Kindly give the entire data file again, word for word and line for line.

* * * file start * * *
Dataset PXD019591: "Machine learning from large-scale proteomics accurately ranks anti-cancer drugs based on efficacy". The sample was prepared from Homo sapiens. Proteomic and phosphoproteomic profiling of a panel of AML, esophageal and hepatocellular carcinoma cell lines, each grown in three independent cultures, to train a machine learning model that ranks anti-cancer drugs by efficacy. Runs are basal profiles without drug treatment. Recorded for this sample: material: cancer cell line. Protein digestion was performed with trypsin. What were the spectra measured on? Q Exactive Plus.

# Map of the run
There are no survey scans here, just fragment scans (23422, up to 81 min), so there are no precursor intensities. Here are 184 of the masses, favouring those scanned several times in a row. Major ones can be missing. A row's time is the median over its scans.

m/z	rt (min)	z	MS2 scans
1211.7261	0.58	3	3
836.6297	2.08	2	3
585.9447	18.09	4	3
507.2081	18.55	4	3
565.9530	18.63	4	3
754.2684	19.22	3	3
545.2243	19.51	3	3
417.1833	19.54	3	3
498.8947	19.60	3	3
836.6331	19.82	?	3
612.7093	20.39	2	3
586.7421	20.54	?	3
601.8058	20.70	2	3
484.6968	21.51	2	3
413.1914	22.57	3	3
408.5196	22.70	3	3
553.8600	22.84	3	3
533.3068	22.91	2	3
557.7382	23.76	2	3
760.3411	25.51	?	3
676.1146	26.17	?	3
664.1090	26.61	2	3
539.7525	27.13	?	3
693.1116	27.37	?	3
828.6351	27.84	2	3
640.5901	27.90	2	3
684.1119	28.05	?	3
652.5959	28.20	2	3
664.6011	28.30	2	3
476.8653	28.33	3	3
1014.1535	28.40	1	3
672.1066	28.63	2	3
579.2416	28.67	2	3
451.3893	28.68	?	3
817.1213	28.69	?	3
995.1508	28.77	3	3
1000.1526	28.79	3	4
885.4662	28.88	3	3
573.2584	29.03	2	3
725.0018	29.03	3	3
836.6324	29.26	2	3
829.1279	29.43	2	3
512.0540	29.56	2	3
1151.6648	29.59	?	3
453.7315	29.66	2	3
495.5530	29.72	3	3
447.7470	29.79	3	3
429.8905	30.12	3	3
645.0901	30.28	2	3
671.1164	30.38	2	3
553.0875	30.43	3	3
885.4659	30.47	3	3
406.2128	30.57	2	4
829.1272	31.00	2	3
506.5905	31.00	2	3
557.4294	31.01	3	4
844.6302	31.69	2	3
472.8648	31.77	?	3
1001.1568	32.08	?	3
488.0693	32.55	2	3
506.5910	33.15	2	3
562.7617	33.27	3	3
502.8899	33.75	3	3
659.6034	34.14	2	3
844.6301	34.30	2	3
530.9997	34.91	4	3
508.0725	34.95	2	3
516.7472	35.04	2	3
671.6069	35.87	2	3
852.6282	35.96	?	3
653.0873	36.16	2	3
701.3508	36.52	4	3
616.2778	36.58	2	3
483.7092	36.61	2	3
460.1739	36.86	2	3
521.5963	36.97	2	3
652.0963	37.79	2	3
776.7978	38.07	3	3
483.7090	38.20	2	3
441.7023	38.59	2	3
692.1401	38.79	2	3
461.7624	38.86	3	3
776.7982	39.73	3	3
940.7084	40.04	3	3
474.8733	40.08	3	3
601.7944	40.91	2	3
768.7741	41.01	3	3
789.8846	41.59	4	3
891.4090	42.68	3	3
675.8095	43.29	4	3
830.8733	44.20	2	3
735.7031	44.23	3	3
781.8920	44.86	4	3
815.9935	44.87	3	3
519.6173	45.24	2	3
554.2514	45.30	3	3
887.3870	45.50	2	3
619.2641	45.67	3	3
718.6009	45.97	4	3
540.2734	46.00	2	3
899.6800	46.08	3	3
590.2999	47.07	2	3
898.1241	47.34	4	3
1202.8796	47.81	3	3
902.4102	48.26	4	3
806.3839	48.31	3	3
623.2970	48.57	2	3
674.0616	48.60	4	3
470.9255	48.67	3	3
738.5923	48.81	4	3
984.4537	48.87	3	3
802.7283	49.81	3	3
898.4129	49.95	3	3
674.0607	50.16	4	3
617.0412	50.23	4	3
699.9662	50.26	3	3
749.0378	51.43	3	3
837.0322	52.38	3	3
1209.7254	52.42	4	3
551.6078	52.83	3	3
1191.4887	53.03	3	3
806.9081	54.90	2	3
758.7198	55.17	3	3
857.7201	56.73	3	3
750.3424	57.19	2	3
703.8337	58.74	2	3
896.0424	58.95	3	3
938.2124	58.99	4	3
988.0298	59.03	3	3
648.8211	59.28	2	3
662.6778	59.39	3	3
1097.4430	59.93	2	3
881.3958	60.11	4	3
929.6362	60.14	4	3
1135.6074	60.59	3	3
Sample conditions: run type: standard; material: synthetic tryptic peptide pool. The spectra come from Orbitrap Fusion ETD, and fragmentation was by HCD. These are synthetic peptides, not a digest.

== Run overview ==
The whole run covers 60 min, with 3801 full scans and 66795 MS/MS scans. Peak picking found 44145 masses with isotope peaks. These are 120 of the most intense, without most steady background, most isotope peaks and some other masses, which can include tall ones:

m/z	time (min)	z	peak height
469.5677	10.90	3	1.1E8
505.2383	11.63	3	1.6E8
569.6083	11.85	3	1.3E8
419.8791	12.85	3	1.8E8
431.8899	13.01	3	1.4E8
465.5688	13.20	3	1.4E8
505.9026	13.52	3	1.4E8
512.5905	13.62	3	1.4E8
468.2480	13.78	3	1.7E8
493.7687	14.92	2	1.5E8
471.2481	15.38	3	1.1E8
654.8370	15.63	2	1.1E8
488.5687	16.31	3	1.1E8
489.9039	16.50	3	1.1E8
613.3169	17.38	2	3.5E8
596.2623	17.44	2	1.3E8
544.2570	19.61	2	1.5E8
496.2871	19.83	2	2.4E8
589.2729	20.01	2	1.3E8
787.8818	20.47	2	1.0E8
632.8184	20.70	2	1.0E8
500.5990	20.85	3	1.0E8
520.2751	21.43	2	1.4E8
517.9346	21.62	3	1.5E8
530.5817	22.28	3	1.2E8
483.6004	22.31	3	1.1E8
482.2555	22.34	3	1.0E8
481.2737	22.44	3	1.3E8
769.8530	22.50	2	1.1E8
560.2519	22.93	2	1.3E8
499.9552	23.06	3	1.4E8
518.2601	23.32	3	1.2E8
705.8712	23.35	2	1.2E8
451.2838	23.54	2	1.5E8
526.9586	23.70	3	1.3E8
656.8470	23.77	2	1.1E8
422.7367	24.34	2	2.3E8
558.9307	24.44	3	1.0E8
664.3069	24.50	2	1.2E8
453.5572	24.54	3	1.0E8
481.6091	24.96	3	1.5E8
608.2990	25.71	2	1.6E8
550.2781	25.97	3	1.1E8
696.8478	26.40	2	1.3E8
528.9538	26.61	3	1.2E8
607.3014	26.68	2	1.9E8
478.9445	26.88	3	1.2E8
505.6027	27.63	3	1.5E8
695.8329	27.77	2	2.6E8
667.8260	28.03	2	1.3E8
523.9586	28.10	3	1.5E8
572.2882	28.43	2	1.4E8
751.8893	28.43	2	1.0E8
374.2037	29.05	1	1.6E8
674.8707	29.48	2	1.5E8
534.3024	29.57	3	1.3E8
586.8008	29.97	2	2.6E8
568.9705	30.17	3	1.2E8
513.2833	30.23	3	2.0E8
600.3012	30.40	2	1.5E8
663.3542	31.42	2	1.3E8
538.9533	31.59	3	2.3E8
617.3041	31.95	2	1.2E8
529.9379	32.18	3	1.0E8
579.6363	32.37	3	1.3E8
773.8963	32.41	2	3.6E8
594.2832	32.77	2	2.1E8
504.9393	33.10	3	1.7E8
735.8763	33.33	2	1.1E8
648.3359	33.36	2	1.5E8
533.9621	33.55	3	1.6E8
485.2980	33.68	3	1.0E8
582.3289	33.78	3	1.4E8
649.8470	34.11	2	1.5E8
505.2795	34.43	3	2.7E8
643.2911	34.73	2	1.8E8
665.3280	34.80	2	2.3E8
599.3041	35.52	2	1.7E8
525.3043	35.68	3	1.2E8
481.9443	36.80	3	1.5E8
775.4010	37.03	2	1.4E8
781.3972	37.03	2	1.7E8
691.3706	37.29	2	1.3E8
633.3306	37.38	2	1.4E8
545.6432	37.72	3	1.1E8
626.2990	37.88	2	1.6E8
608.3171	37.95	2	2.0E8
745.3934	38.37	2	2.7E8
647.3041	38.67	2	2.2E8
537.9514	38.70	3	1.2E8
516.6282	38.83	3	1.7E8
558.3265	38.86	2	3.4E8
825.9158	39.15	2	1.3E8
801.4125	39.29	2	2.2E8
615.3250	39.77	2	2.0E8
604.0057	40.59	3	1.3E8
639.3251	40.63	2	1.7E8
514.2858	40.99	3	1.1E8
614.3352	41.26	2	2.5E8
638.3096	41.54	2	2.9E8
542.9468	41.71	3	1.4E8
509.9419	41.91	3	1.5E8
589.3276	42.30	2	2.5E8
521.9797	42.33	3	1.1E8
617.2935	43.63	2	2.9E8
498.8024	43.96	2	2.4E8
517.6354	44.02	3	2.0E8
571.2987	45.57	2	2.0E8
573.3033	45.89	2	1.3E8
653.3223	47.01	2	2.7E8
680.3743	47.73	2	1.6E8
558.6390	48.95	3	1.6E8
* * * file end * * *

Dataset PXD019591: "Machine learning from large-scale proteomics accurately ranks anti-cancer drugs based on efficacy". The sample was prepared from Homo sapiens. Proteomic and phosphoproteomic profiling of a panel of AML, esophageal and hepatocellular carcinoma cell lines, each grown in three independent cultures, to train a machine learning model that ranks anti-cancer drugs by efficacy. Runs are basal profiles without drug treatment. Recorded for this sample: material: cancer cell line. Protein digestion was performed with trypsin. What were the spectra measured on? Q Exactive Plus.

# Map of the run
There are no survey scans here, just fragment scans (23422, up to 81 min), so there are no precursor intensities. Here are 184 of the masses, favouring those scanned several times in a row. Major ones can be missing. A row's time is the median over its scans.

m/z	rt (min)	z	MS2 scans
1211.7261	0.58	3	3
836.6297	2.08	2	3
585.9447	18.09	4	3
507.2081	18.55	4	3
565.9530	18.63	4	3
754.2684	19.22	3	3
545.2243	19.51	3	3
417.1833	19.54	3	3
498.8947	19.60	3	3
836.6331	19.82	?	3
612.7093	20.39	2	3
586.7421	20.54	?	3
601.8058	20.70	2	3
484.6968	21.51	2	3
413.1914	22.57	3	3
408.5196	22.70	3	3
553.8600	22.84	3	3
533.3068	22.91	2	3
557.7382	23.76	2	3
760.3411	25.51	?	3
676.1146	26.17	?	3
664.1090	26.61	2	3
539.7525	27.13	?	3
693.1116	27.37	?	3
828.6351	27.84	2	3
640.5901	27.90	2	3
684.1119	28.05	?	3
652.5959	28.20	2	3
664.6011	28.30	2	3
476.8653	28.33	3	3
1014.1535	28.40	1	3
672.1066	28.63	2	3
579.2416	28.67	2	3
451.3893	28.68	?	3
817.1213	28.69	?	3
995.1508	28.77	3	3
1000.1526	28.79	3	4
885.4662	28.88	3	3
573.2584	29.03	2	3
725.0018	29.03	3	3
836.6324	29.26	2	3
829.1279	29.43	2	3
512.0540	29.56	2	3
1151.6648	29.59	?	3
453.7315	29.66	2	3
495.5530	29.72	3	3
447.7470	29.79	3	3
429.8905	30.12	3	3
645.0901	30.28	2	3
671.1164	30.38	2	3
553.0875	30.43	3	3
885.4659	30.47	3	3
406.2128	30.57	2	4
829.1272	31.00	2	3
506.5905	31.00	2	3
557.4294	31.01	3	4
844.6302	31.69	2	3
472.8648	31.77	?	3
1001.1568	32.08	?	3
488.0693	32.55	2	3
506.5910	33.15	2	3
562.7617	33.27	3	3
502.8899	33.75	3	3
659.6034	34.14	2	3
844.6301	34.30	2	3
530.9997	34.91	4	3
508.0725	34.95	2	3
516.7472	35.04	2	3
671.6069	35.87	2	3
852.6282	35.96	?	3
653.0873	36.16	2	3
701.3508	36.52	4	3
616.2778	36.58	2	3
483.7092	36.61	2	3
460.1739	36.86	2	3
521.5963	36.97	2	3
652.0963	37.79	2	3
776.7978	38.07	3	3
483.7090	38.20	2	3
441.7023	38.59	2	3
692.1401	38.79	2	3
461.7624	38.86	3	3
776.7982	39.73	3	3
940.7084	40.04	3	3
474.8733	40.08	3	3
601.7944	40.91	2	3
768.7741	41.01	3	3
789.8846	41.59	4	3
891.4090	42.68	3	3
675.8095	43.29	4	3
830.8733	44.20	2	3
735.7031	44.23	3	3
781.8920	44.86	4	3
815.9935	44.87	3	3
519.6173	45.24	2	3
554.2514	45.30	3	3
887.3870	45.50	2	3
619.2641	45.67	3	3
718.6009	45.97	4	3
540.2734	46.00	2	3
899.6800	46.08	3	3
590.2999	47.07	2	3
898.1241	47.34	4	3
1202.8796	47.81	3	3
902.4102	48.26	4	3
806.3839	48.31	3	3
623.2970	48.57	2	3
674.0616	48.60	4	3
470.9255	48.67	3	3
738.5923	48.81	4	3
984.4537	48.87	3	3
802.7283	49.81	3	3
898.4129	49.95	3	3
674.0607	50.16	4	3
617.0412	50.23	4	3
699.9662	50.26	3	3
749.0378	51.43	3	3
837.0322	52.38	3	3
1209.7254	52.42	4	3
551.6078	52.83	3	3
1191.4887	53.03	3	3
806.9081	54.90	2	3
758.7198	55.17	3	3
857.7201	56.73	3	3
750.3424	57.19	2	3
703.8337	58.74	2	3
896.0424	58.95	3	3
938.2124	58.99	4	3
988.0298	59.03	3	3
648.8211	59.28	2	3
662.6778	59.39	3	3
1097.4430	59.93	2	3
881.3958	60.11	4	3
929.6362	60.14	4	3
1135.6074	60.59	3	3
Sample conditions: run type: standard; material: synthetic tryptic peptide pool. The spectra come from Orbitrap Fusion ETD, and fragmentation was by HCD. These are synthetic peptides, not a digest.

== Run overview ==
The whole run covers 60 min, with 3801 full scans and 66795 MS/MS scans. Peak picking found 44145 masses with isotope peaks. These are 120 of the most intense, without most steady background, most isotope peaks and some other masses, which can include tall ones:

m/z	time (min)	z	peak height
469.5677	10.90	3	1.1E8
505.2383	11.63	3	1.6E8
569.6083	11.85	3	1.3E8
419.8791	12.85	3	1.8E8
431.8899	13.01	3	1.4E8
465.5688	13.20	3	1.4E8
505.9026	13.52	3	1.4E8
512.5905	13.62	3	1.4E8
468.2480	13.78	3	1.7E8
493.7687	14.92	2	1.5E8
471.2481	15.38	3	1.1E8
654.8370	15.63	2	1.1E8
488.5687	16.31	3	1.1E8
489.9039	16.50	3	1.1E8
613.3169	17.38	2	3.5E8
596.2623	17.44	2	1.3E8
544.2570	19.61	2	1.5E8
496.2871	19.83	2	2.4E8
589.2729	20.01	2	1.3E8
787.8818	20.47	2	1.0E8
632.8184	20.70	2	1.0E8
500.5990	20.85	3	1.0E8
520.2751	21.43	2	1.4E8
517.9346	21.62	3	1.5E8
530.5817	22.28	3	1.2E8
483.6004	22.31	3	1.1E8
482.2555	22.34	3	1.0E8
481.2737	22.44	3	1.3E8
769.8530	22.50	2	1.1E8
560.2519	22.93	2	1.3E8
499.9552	23.06	3	1.4E8
518.2601	23.32	3	1.2E8
705.8712	23.35	2	1.2E8
451.2838	23.54	2	1.5E8
526.9586	23.70	3	1.3E8
656.8470	23.77	2	1.1E8
422.7367	24.34	2	2.3E8
558.9307	24.44	3	1.0E8
664.3069	24.50	2	1.2E8
453.5572	24.54	3	1.0E8
481.6091	24.96	3	1.5E8
608.2990	25.71	2	1.6E8
550.2781	25.97	3	1.1E8
696.8478	26.40	2	1.3E8
528.9538	26.61	3	1.2E8
607.3014	26.68	2	1.9E8
478.9445	26.88	3	1.2E8
505.6027	27.63	3	1.5E8
695.8329	27.77	2	2.6E8
667.8260	28.03	2	1.3E8
523.9586	28.10	3	1.5E8
572.2882	28.43	2	1.4E8
751.8893	28.43	2	1.0E8
374.2037	29.05	1	1.6E8
674.8707	29.48	2	1.5E8
534.3024	29.57	3	1.3E8
586.8008	29.97	2	2.6E8
568.9705	30.17	3	1.2E8
513.2833	30.23	3	2.0E8
600.3012	30.40	2	1.5E8
663.3542	31.42	2	1.3E8
538.9533	31.59	3	2.3E8
617.3041	31.95	2	1.2E8
529.9379	32.18	3	1.0E8
579.6363	32.37	3	1.3E8
773.8963	32.41	2	3.6E8
594.2832	32.77	2	2.1E8
504.9393	33.10	3	1.7E8
735.8763	33.33	2	1.1E8
648.3359	33.36	2	1.5E8
533.9621	33.55	3	1.6E8
485.2980	33.68	3	1.0E8
582.3289	33.78	3	1.4E8
649.8470	34.11	2	1.5E8
505.2795	34.43	3	2.7E8
643.2911	34.73	2	1.8E8
665.3280	34.80	2	2.3E8
599.3041	35.52	2	1.7E8
525.3043	35.68	3	1.2E8
481.9443	36.80	3	1.5E8
775.4010	37.03	2	1.4E8
781.3972	37.03	2	1.7E8
691.3706	37.29	2	1.3E8
633.3306	37.38	2	1.4E8
545.6432	37.72	3	1.1E8
626.2990	37.88	2	1.6E8
608.3171	37.95	2	2.0E8
745.3934	38.37	2	2.7E8
647.3041	38.67	2	2.2E8
537.9514	38.70	3	1.2E8
516.6282	38.83	3	1.7E8
558.3265	38.86	2	3.4E8
825.9158	39.15	2	1.3E8
801.4125	39.29	2	2.2E8
615.3250	39.77	2	2.0E8
604.0057	40.59	3	1.3E8
639.3251	40.63	2	1.7E8
514.2858	40.99	3	1.1E8
614.3352	41.26	2	2.5E8
638.3096	41.54	2	2.9E8
542.9468	41.71	3	1.4E8
509.9419	41.91	3	1.5E8
589.3276	42.30	2	2.5E8
521.9797	42.33	3	1.1E8
617.2935	43.63	2	2.9E8
498.8024	43.96	2	2.4E8
517.6354	44.02	3	2.0E8
571.2987	45.57	2	2.0E8
573.3033	45.89	2	1.3E8
653.3223	47.01	2	2.7E8
680.3743	47.73	2	1.6E8
558.6390	48.95	3	1.6E8